Prof (Dr) Surbhi Dahiya
Professor and Course Director
Department of English Journalism
Indian Institute of Mass Communication
Prof. (Dr.) Surbhi Dahiya is a Professor and Course Director in the Department of English Journalism at the Indian Institute of Mass Communication), New Delhi. She is IAMCR Faculty Ambassador. She is the former Editor of Communicator. Prof. Surbhi started her career as a correspondent with The Tribune twenty years ago and later shifted to academics. M.Sc in Mass Communication and Technology and an MBA in HR Prof Surbhi obtained Ph.D in Media Studies. She is a Gold medalist in graduation. Prof Dahiya was the SUSI Scholar from India for the study of US Institutes in the year 2017.
She was an invited delegate for a roundtable workshop conducted by ESRC and ICSSR on social media research held in Jan 2015 in London. She presented Papers at IAMCR at Canada (July 2015); AMIC conference at AUD, Dubai (June 2015); World Press Freedom Day at Helsinki, Finland (May 2016); Journalism Education at IAMCR, Leicester, UK ( July 2016); ICA, Prague, Czech Republic ( May 2018); 5th World Journalism Education Congress held at Paris-Dauphine University, Paris (July 2019). She is the author of ‘The House That ZEE Built’. She compiled ‘Connecting Threads” A compendium of Media Educators of India and is a proud winner of many awards for Excellence in the field of Journalism Education.
Public Relations Society of India
Day 7 of PR – Mass Communication Orientation Programme for Students with Professor Surbhi Dahiya (Indian Institute of Mass Communication, New Delhi)
7th October, 2021
Day 7 of the 15 Day PR – Mass Communication Orientation was held on Facebook and YouTube Live. Prof. Surbhi Dahiya was the guest speaker for the seventh session of this academic initiative by PRSI. She delivered a lecture on Media Industry in India. Professor Surbhi Dahiya is Professor and Course Director in the Department of English Journalism at the Indian Institue of Mass Communication, New Delhi. She is an IAMCR Faculty Ambassador and a former Editor of Communicator. She was an invited delegate for a roundtable workshop conducted by ESCR and ICSSR on social media research held in Jan 2015 in London. She is also the author of ‘The House That ZEE Built’ She compiled ‘Connecting Threads’ A compendium of Media Educators of India and is a proud winner of many awards for Excellence in the field of Journalism Education.
She began the session by talking about the impact of COVID on different sectors of the Entertainment Industry. She then took the session forward by analysing the Media Size and Trends as per the FICCI – EY reports of 2020 and also analysed the ongoing trends in the Media Industry. She also talked about how content creation is very diverse and comes from all parts of the country. Further, she discussed the strategic shifts in the business models to be noticed in 2020, from B2C to D2C i.e. Direct to Consumers, and further analysed the INR 439 Billion fall in Media and Entertainment Industry. The Professor showered light on how Digital Media and Online Gaming were the only two segments that grew leaps and bounce last year during a pandemic and added an aggregate of INR 26 Billion and constantly their contribution towards Media and Entertainment Industry increased from around 16 percent in 2019 to 23 percent in 2020. She further discussed each segment of the Media and Entertainment Industry and how coronavirus affected each of them. The overall size of media was 1383 Billion in 2020 and while in 2019 it pegged at 1822 Billion. She talked about Growth in Digital Subscription Revenues – which can be even seen in our homes. OTT platforms like Disney + Hotstar led growth largely, also there were increased content investments by Netflix and Amazon Prime Video. She then talked about the Print Media De-growth due to the pandemic and how Digital Media has replaced Print Media and took its position. She also gave suggestions on how the Print Media can be recovered. Furthermore, the speaker threw light on Online Gaming and how it was the fastest-growing segment of the Media and Entertainment Industry in 2020, and how much potential this segment holds. She also included that new technology like AI, cloud gaming, cloud computing, and data science will increase player engagement and retention as well. She further covered the segments of Films, Animation & VFX, Live Events, OOH industry, Radio, Music, and digitisation of Music, and Advertising. Lastly, she discussed the consumers – types of consumers.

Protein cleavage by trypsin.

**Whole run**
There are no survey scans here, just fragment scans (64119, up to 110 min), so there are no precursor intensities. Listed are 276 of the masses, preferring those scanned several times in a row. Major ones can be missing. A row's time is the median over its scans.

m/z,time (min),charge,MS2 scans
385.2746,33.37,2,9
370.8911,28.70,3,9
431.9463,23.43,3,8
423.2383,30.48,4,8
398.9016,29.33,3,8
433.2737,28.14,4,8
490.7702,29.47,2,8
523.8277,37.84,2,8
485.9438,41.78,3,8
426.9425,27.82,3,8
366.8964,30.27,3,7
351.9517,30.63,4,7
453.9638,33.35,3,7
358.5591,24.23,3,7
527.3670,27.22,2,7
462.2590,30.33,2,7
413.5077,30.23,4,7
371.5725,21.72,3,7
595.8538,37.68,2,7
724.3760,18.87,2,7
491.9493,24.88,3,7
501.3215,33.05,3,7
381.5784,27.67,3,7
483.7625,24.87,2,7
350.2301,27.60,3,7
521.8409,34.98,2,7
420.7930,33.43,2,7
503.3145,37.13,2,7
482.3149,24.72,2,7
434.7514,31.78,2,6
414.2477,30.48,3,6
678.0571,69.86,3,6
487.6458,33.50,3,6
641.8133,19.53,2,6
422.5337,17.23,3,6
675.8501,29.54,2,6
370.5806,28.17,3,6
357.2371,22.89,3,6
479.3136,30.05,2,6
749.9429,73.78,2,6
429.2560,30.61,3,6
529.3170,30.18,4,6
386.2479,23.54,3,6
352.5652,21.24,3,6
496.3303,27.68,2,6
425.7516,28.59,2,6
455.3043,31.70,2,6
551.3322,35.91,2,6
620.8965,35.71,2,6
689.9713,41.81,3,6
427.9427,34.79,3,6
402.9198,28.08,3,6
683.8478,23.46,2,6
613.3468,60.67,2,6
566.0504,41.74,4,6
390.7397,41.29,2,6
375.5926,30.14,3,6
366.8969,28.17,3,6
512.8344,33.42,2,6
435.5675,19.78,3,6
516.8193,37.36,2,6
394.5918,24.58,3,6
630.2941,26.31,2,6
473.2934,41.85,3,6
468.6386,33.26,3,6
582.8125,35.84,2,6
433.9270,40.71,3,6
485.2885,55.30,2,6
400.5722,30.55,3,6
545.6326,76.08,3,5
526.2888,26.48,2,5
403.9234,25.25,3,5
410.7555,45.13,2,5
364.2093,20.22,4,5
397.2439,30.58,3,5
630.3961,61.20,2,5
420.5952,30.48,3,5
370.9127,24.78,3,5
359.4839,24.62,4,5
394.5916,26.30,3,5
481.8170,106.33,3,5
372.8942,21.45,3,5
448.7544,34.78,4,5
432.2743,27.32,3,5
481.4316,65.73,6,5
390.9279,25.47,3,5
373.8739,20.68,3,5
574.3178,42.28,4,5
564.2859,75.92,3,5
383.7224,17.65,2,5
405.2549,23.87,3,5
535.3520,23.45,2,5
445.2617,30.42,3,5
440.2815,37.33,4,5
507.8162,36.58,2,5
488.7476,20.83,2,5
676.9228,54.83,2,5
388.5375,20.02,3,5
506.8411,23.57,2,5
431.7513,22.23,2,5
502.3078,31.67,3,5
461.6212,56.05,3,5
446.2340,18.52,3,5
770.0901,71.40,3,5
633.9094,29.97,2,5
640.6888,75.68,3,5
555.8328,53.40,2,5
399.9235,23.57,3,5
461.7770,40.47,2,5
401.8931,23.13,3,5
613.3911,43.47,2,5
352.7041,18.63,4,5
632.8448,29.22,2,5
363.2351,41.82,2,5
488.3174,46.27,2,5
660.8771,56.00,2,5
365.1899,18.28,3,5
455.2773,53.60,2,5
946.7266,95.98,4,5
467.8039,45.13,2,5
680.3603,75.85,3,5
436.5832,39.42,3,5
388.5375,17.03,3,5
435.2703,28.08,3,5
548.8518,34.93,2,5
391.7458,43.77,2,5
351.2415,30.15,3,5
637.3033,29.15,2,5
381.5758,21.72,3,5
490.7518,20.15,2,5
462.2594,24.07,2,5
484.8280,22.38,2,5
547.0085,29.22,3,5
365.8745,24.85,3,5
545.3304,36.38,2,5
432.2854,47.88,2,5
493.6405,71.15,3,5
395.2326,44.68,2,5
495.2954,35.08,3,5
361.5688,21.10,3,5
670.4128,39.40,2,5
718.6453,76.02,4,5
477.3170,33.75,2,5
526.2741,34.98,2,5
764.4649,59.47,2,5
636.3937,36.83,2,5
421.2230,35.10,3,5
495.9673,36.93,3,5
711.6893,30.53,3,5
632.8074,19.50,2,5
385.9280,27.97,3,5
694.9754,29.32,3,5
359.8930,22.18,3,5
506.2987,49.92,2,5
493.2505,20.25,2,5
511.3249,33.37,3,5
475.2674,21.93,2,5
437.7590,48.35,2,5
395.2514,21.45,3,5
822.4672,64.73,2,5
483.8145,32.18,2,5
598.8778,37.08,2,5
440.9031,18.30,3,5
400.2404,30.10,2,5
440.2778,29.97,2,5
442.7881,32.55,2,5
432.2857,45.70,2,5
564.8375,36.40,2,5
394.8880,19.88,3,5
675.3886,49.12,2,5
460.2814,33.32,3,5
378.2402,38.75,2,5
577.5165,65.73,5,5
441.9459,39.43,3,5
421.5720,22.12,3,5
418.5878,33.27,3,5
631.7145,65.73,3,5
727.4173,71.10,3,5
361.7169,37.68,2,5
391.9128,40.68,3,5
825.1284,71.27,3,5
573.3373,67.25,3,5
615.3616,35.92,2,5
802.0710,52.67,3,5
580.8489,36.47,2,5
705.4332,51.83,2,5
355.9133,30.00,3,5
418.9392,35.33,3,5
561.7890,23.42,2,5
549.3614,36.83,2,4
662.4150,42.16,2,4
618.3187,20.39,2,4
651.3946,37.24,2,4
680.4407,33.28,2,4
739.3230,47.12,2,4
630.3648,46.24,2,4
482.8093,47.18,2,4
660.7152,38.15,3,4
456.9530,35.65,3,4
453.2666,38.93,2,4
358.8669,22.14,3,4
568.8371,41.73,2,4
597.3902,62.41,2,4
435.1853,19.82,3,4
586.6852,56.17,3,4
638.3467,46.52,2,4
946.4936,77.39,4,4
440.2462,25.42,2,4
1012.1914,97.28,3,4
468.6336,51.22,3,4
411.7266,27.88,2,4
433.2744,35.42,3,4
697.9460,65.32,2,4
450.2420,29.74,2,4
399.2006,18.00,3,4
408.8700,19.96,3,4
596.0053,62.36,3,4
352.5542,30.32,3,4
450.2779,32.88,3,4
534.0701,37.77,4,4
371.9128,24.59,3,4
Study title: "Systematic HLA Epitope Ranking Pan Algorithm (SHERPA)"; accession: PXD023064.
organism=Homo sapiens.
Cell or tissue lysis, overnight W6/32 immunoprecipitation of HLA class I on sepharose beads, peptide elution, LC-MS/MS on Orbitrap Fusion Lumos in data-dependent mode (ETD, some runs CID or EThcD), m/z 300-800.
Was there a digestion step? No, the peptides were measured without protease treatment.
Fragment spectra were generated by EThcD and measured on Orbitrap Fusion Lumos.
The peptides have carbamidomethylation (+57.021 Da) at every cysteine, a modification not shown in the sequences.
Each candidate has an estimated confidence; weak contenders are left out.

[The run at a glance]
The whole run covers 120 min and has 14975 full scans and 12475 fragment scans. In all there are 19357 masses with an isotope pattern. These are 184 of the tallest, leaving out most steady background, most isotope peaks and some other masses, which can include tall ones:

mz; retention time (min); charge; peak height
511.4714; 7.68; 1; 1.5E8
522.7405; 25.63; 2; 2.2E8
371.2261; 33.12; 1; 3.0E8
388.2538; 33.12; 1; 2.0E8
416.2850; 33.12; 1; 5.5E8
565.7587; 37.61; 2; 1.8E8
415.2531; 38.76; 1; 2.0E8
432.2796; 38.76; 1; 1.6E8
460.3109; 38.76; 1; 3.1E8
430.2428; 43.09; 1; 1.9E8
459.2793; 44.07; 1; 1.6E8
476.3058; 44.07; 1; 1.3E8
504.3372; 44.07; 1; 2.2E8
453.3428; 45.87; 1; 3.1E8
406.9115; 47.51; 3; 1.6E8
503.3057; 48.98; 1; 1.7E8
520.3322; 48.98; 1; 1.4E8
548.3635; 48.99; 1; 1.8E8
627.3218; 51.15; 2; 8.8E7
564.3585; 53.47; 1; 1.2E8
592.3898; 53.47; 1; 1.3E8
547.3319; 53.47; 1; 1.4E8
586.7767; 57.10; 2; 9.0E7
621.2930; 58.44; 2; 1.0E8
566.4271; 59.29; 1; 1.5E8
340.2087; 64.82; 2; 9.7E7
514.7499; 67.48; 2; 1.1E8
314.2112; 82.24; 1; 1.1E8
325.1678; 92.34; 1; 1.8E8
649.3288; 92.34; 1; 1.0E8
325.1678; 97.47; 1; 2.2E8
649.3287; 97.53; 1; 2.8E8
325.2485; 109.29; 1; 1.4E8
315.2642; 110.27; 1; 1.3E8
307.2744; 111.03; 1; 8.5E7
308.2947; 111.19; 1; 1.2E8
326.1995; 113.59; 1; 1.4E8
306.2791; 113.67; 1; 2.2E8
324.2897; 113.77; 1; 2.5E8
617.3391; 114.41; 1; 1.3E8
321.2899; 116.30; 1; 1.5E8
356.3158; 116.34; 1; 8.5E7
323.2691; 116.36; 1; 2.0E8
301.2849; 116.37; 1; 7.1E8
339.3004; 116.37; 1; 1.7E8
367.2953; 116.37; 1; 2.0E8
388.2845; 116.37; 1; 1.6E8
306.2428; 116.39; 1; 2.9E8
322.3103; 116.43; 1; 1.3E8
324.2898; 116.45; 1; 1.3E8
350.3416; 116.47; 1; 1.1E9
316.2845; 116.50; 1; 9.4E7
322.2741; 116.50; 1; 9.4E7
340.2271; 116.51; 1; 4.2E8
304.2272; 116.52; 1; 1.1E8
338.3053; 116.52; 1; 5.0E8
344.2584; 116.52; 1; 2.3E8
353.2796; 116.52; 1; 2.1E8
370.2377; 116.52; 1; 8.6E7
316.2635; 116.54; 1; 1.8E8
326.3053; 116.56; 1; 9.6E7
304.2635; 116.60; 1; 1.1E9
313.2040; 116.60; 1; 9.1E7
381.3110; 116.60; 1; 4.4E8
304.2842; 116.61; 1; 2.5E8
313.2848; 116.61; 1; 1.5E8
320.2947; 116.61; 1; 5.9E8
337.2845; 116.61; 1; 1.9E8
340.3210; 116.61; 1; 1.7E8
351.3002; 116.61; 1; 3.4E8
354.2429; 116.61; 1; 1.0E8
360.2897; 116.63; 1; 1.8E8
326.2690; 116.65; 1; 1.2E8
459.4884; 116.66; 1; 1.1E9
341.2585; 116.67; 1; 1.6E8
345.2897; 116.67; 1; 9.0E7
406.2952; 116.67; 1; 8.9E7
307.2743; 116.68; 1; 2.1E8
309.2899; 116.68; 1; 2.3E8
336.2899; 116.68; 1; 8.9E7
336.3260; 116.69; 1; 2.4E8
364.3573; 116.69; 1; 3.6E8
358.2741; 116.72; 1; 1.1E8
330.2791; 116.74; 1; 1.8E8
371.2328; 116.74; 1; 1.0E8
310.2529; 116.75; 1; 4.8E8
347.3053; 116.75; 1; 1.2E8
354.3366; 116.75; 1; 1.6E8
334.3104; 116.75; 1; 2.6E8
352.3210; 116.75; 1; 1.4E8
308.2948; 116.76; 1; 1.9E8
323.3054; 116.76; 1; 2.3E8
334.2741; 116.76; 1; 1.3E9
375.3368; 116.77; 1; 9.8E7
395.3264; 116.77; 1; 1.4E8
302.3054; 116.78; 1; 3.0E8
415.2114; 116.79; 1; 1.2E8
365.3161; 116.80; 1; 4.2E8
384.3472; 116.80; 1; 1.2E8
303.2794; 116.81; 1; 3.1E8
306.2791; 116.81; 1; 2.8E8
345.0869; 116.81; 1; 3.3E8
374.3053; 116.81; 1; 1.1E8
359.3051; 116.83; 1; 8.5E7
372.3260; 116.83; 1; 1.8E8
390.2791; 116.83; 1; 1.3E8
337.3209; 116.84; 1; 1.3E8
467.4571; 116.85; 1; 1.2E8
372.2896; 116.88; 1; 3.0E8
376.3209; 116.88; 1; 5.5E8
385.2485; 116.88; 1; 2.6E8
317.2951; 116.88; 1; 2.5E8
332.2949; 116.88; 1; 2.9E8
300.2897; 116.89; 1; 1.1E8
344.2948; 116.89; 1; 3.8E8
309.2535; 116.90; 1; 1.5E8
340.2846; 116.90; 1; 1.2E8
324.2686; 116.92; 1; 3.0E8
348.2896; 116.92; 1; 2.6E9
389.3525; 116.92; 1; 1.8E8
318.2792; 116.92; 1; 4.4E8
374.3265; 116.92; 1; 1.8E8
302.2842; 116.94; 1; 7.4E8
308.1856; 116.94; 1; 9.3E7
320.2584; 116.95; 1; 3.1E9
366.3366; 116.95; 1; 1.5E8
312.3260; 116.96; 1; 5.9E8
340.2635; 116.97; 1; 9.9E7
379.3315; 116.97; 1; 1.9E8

In the end, she talked about how content creation is real and is important for the upcoming future. She concluded the session by saying that the delivery of news and remaining relevant to the readers is the main focus of Media and how India can and will innovate, restructure, transform its Media Industry and its mass relevance with the upcoming opportunities to capture the newer markets. The session was well presented with facts and figures throughout. The viewers and listeners also gave wonderful remarks.
This is an initiative by The Public Relations Society of India of 15 Day PR – Mass Communication Orientation Pogramme, inaugurated by Shri Naresh Bansal – a member of Rajya Sabha, Mr. Phileppe Borremans – President of International Public Relations Association and organized by Dr. Ajit Pathak – National President of Public Relations Society of India and Mr. Y Babji – Secretary General of Public Relations Society of India.
Summary of the Presentation
Media Industry in India sounds to us as a small industry & less impt but Prof Surabhi Dahiya, IIMC, New Delhi although looked at ease while presenting gave us a real picture of the industry as a very complex, volatile & a major industry which provide us information, dissemination of information, education, entertainment and above all huge employment opportunities directly & indirectly.